Testosterone is a naturally occurring, steroid-based hormone that is responsible for the development of reproductive tissues like testis and prostrates, and it key to the development of sexual maturity in males as is seen in the growth of muscles, bone mass and body hair. As men age, their testosterone levels may gradually decrease, a situation that can lead to an assortment of sexual and non-sexual symptoms ranging from psychological and emotional changes to those affecting the body physically and sexually.
Considering the consequences that can result from developing low testosterone levels, scientists have been researching treatment methods for hundreds of years. However, some of the earliest documented research attempts came about during the 1800s with the work of Arnold Berthold, who studied the difference between castrated and normal roosters in relation to sexual, behavioral and physical characteristics. His work was briefly followed by that of Charles Sequard, who participated in self-injections of animal testicles, reporting a change in his energy level and overall health in a medical publication. Following great ridicule, he abandoned his research of what would become known as testosterone replacement therapy.
It wasn’t until the late 1920s and early 1930s that scientists’ work with bovine testicles put testosterone research back on the map, and, in 1935, researchers in the Netherlands were credited as the first to isolate the testosterone hormone, which was identified in a published study. Although steady work was documented during subsequent decades, with many potential treatment modalities created, it wasn’t until 1953 when the U.S. Food and Drug Administration approved its first treatment for low testosterone patients.
Today, the FDA lists 29 different approved testosterone-based medications on its drug list. Among these treatments, often referred to as testosterone replacement therapies, are topical gels, transdermal patches, injections and a product called a buccal system, which is applied to the upper gum or inner cheek. Today, the most widely used form of therapy, however, is a gel therapy, which the Urology Care Foundation reports to being used by approximately 70 percent of low testosterone patients in the country.
In 2010, a study testing the effect of testosterone gel on the muscle functions of men who were at least 65 years old was published in the New England Journal of Medicine. Although many participants sited an increase in muscle strength, the study was discontinued when participants experienced cardiac, respiratory and skin problems. Similarly, a study published in the Journal of Clinical Endocrinology & Metabolism discussed the connection between testosterone and cardiovascular events as showcased in studies over a period of 43 years, from 1970 and 2013. According to the publication, researchers found participants were more likely to develop or die as a result of heart disease while seeking low testosterone treatments.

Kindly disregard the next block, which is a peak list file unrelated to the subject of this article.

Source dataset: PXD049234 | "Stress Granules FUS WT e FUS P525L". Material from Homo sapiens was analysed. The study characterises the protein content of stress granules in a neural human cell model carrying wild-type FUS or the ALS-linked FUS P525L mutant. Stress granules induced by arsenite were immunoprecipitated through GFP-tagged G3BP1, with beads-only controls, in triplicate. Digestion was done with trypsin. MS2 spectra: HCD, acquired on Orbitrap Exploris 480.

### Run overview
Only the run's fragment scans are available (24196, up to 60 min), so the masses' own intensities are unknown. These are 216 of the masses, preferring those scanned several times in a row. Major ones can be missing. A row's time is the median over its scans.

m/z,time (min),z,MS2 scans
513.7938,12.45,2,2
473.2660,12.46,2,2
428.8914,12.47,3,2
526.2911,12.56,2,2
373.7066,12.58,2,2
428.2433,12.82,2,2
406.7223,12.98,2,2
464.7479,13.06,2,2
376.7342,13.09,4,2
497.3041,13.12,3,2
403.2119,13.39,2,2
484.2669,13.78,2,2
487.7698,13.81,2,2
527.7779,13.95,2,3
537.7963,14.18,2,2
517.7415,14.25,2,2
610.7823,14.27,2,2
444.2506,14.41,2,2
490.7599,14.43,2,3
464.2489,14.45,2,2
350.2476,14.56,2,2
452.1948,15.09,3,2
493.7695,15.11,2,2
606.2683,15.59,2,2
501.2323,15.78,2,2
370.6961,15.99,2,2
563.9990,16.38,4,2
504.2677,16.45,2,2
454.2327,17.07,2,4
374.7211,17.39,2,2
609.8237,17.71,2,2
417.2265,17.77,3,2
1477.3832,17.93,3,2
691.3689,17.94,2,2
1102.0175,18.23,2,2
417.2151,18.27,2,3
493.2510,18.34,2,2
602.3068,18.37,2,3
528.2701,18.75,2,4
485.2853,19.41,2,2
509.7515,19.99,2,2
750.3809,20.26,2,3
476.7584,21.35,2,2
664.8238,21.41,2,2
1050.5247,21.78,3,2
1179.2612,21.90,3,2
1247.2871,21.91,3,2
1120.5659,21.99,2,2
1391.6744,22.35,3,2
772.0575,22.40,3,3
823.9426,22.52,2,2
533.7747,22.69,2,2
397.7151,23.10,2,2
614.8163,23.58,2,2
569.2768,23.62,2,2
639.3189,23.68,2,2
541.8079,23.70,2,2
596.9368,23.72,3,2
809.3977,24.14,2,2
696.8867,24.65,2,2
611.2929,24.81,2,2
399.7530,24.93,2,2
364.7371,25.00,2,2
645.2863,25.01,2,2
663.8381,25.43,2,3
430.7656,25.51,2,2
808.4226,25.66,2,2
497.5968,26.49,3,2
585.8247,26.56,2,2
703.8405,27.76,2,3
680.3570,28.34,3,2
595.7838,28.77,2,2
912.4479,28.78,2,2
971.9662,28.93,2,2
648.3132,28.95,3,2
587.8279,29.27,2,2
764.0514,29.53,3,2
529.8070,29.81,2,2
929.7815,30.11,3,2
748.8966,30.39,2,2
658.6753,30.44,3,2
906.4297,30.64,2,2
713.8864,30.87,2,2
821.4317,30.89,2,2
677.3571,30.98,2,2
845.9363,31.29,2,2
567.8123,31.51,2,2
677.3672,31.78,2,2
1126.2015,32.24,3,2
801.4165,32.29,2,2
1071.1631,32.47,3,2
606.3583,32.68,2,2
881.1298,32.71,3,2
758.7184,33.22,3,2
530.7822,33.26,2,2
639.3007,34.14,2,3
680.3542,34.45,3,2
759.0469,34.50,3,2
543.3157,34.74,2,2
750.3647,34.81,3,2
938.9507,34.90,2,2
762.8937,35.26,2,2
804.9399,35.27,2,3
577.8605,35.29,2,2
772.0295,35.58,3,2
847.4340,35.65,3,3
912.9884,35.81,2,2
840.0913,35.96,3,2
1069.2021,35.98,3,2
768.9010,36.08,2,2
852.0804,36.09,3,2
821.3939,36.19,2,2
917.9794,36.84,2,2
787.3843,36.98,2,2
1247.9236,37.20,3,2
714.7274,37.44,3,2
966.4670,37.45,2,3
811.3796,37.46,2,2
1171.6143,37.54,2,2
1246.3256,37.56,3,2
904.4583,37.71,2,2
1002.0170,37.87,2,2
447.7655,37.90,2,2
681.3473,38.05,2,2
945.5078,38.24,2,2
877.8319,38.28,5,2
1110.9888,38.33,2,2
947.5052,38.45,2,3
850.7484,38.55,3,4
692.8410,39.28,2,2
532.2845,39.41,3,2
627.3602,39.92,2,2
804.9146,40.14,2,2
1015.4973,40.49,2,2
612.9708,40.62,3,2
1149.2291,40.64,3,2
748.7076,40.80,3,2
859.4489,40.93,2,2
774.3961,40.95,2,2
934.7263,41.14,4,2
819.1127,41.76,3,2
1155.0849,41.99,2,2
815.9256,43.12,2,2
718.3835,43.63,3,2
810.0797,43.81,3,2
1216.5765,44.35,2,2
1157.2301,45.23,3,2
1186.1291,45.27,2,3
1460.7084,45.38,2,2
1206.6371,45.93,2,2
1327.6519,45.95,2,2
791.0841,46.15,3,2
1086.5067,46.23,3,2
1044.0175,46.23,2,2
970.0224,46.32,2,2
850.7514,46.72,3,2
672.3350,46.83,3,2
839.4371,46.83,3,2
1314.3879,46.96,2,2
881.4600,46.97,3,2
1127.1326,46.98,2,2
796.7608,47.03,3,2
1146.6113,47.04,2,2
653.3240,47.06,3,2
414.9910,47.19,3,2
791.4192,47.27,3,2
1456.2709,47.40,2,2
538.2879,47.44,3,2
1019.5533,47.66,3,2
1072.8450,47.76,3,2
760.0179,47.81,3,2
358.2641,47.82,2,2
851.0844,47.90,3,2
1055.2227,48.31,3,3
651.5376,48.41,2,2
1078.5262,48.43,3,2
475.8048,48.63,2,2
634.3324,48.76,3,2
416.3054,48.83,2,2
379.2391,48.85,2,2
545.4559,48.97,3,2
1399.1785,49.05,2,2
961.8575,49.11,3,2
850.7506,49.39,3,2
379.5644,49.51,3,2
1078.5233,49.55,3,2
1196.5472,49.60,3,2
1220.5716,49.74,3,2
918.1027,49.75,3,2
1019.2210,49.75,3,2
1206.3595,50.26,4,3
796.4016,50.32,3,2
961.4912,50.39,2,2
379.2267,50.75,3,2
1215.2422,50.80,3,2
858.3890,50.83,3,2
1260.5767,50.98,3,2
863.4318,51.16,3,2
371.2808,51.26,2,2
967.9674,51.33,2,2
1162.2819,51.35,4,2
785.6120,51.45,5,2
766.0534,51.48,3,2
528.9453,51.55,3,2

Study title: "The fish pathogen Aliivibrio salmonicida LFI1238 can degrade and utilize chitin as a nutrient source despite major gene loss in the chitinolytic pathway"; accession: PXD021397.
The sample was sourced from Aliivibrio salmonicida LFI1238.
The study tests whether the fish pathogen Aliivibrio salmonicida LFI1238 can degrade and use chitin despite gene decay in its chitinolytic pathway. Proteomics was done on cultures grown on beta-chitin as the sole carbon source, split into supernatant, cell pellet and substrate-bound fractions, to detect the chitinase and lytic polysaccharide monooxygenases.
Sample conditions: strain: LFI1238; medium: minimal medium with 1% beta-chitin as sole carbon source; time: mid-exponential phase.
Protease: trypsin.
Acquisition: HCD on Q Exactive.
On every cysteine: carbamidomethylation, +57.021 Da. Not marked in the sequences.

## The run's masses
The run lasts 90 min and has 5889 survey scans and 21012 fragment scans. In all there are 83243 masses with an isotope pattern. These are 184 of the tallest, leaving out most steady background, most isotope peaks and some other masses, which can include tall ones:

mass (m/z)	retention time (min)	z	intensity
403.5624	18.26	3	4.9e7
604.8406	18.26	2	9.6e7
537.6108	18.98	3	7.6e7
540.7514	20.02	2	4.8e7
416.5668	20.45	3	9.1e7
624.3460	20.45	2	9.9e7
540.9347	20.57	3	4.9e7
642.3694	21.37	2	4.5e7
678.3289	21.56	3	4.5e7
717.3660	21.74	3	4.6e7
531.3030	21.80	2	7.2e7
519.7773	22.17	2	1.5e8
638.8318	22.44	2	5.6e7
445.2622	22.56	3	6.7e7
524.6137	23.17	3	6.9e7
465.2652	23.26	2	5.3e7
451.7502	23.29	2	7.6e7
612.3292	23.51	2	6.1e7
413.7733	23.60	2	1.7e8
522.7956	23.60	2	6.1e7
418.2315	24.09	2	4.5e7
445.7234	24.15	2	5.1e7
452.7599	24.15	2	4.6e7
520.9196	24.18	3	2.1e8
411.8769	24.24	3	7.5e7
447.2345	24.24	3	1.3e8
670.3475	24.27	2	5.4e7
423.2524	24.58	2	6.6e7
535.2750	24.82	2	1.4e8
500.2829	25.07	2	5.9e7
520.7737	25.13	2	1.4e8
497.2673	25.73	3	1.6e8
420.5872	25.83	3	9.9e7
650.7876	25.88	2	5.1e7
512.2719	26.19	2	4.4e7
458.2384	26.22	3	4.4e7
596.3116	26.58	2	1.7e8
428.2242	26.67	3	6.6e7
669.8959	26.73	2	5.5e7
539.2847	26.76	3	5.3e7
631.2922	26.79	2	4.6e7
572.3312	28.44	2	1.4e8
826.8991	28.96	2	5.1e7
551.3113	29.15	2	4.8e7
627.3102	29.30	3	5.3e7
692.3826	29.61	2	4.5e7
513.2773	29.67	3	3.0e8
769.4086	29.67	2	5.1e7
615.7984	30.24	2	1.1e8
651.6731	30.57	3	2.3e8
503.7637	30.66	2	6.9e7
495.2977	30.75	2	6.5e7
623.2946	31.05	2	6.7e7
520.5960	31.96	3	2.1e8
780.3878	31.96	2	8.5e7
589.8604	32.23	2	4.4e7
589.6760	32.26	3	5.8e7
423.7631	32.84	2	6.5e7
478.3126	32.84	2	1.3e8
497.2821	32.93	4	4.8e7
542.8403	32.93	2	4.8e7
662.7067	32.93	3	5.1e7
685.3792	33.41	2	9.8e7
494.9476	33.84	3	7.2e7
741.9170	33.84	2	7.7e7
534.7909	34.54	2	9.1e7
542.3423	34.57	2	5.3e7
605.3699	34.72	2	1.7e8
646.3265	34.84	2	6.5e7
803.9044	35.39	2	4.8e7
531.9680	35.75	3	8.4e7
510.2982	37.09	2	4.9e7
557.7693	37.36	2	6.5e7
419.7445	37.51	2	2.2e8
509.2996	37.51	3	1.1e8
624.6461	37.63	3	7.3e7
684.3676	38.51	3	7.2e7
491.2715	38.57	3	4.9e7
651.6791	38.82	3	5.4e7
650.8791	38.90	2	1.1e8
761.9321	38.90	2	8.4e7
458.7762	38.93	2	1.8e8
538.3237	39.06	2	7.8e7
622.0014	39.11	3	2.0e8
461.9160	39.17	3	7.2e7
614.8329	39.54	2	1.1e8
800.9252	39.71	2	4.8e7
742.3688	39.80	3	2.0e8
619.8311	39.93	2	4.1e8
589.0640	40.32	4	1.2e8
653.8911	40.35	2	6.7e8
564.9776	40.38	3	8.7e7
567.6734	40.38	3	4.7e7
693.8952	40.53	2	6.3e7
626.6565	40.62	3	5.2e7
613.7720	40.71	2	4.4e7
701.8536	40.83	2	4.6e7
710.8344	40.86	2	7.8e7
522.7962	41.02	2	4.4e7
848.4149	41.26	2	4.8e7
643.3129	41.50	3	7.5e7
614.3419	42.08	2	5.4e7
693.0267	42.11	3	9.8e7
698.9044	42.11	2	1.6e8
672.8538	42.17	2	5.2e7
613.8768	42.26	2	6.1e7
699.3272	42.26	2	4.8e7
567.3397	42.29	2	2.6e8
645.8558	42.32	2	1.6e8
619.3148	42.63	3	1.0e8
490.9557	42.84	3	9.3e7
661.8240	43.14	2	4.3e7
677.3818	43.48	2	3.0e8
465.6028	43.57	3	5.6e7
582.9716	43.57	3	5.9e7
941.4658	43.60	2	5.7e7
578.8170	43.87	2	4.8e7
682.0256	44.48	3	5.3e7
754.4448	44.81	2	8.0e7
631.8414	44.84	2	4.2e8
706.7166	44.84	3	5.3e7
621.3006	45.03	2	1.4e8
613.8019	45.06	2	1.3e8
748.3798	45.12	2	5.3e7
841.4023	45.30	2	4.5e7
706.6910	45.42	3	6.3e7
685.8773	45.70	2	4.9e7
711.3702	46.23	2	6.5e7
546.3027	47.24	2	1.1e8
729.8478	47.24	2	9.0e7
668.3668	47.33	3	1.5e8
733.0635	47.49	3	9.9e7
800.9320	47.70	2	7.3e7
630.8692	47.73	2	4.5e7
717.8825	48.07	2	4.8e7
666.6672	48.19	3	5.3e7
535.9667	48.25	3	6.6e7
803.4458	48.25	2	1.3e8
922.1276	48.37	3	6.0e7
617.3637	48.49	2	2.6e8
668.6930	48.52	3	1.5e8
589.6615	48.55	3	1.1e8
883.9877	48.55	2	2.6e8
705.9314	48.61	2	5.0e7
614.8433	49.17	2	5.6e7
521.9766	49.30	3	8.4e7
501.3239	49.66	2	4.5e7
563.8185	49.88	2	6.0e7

However, it was until Jan. 31, 2014, when the FDA announced it would be investigating the risk of stroke, heart attack and death associated with low testosterone therapy products. This change came after the publication of two studies, both unrelated and showcasing very similar results.
The first study, which was published in the Journal of the American Medical Association, offered a look at an observational study of older men in the U.S. Veteran Affairs health system. As part of this study, participants with low testosterone underwent imaging of the blood vessels of the heart to check for coronary artery disease. The study suggested participants prescribed testosterone therapy had a 30 percent increase in the risk of having a stroke or heart attack – both conditions having the ability to be fatal.
The second observational study, published in a journal called PLOS ONE, reported an increased risk of heart attack in older men as well as increase in younger men with pre-existing heart disease. Both sets of men were on testosterone therapy prescriptions. Within 90 days, the study reported the risk of heart attack doubled for the men over the age of 65 and either doubled or tripled for those participants under the age of 65 with pre-existing heart disease. However, younger participants without a history of heart disease did not have an increased risk of heart attack.
Although researchers are still examining the risks associated with the testosterone replacement therapies, the FDA advises patients to continue taking their medications as prescribed by their doctors.
If you or a loved one has experienced a stroke or heart attack – conditions that can be debilitating and fatal – call the Farr Law Firm at 1-855-327-7529 today. Our team of experienced lawyers are ready to help assert your legal rights.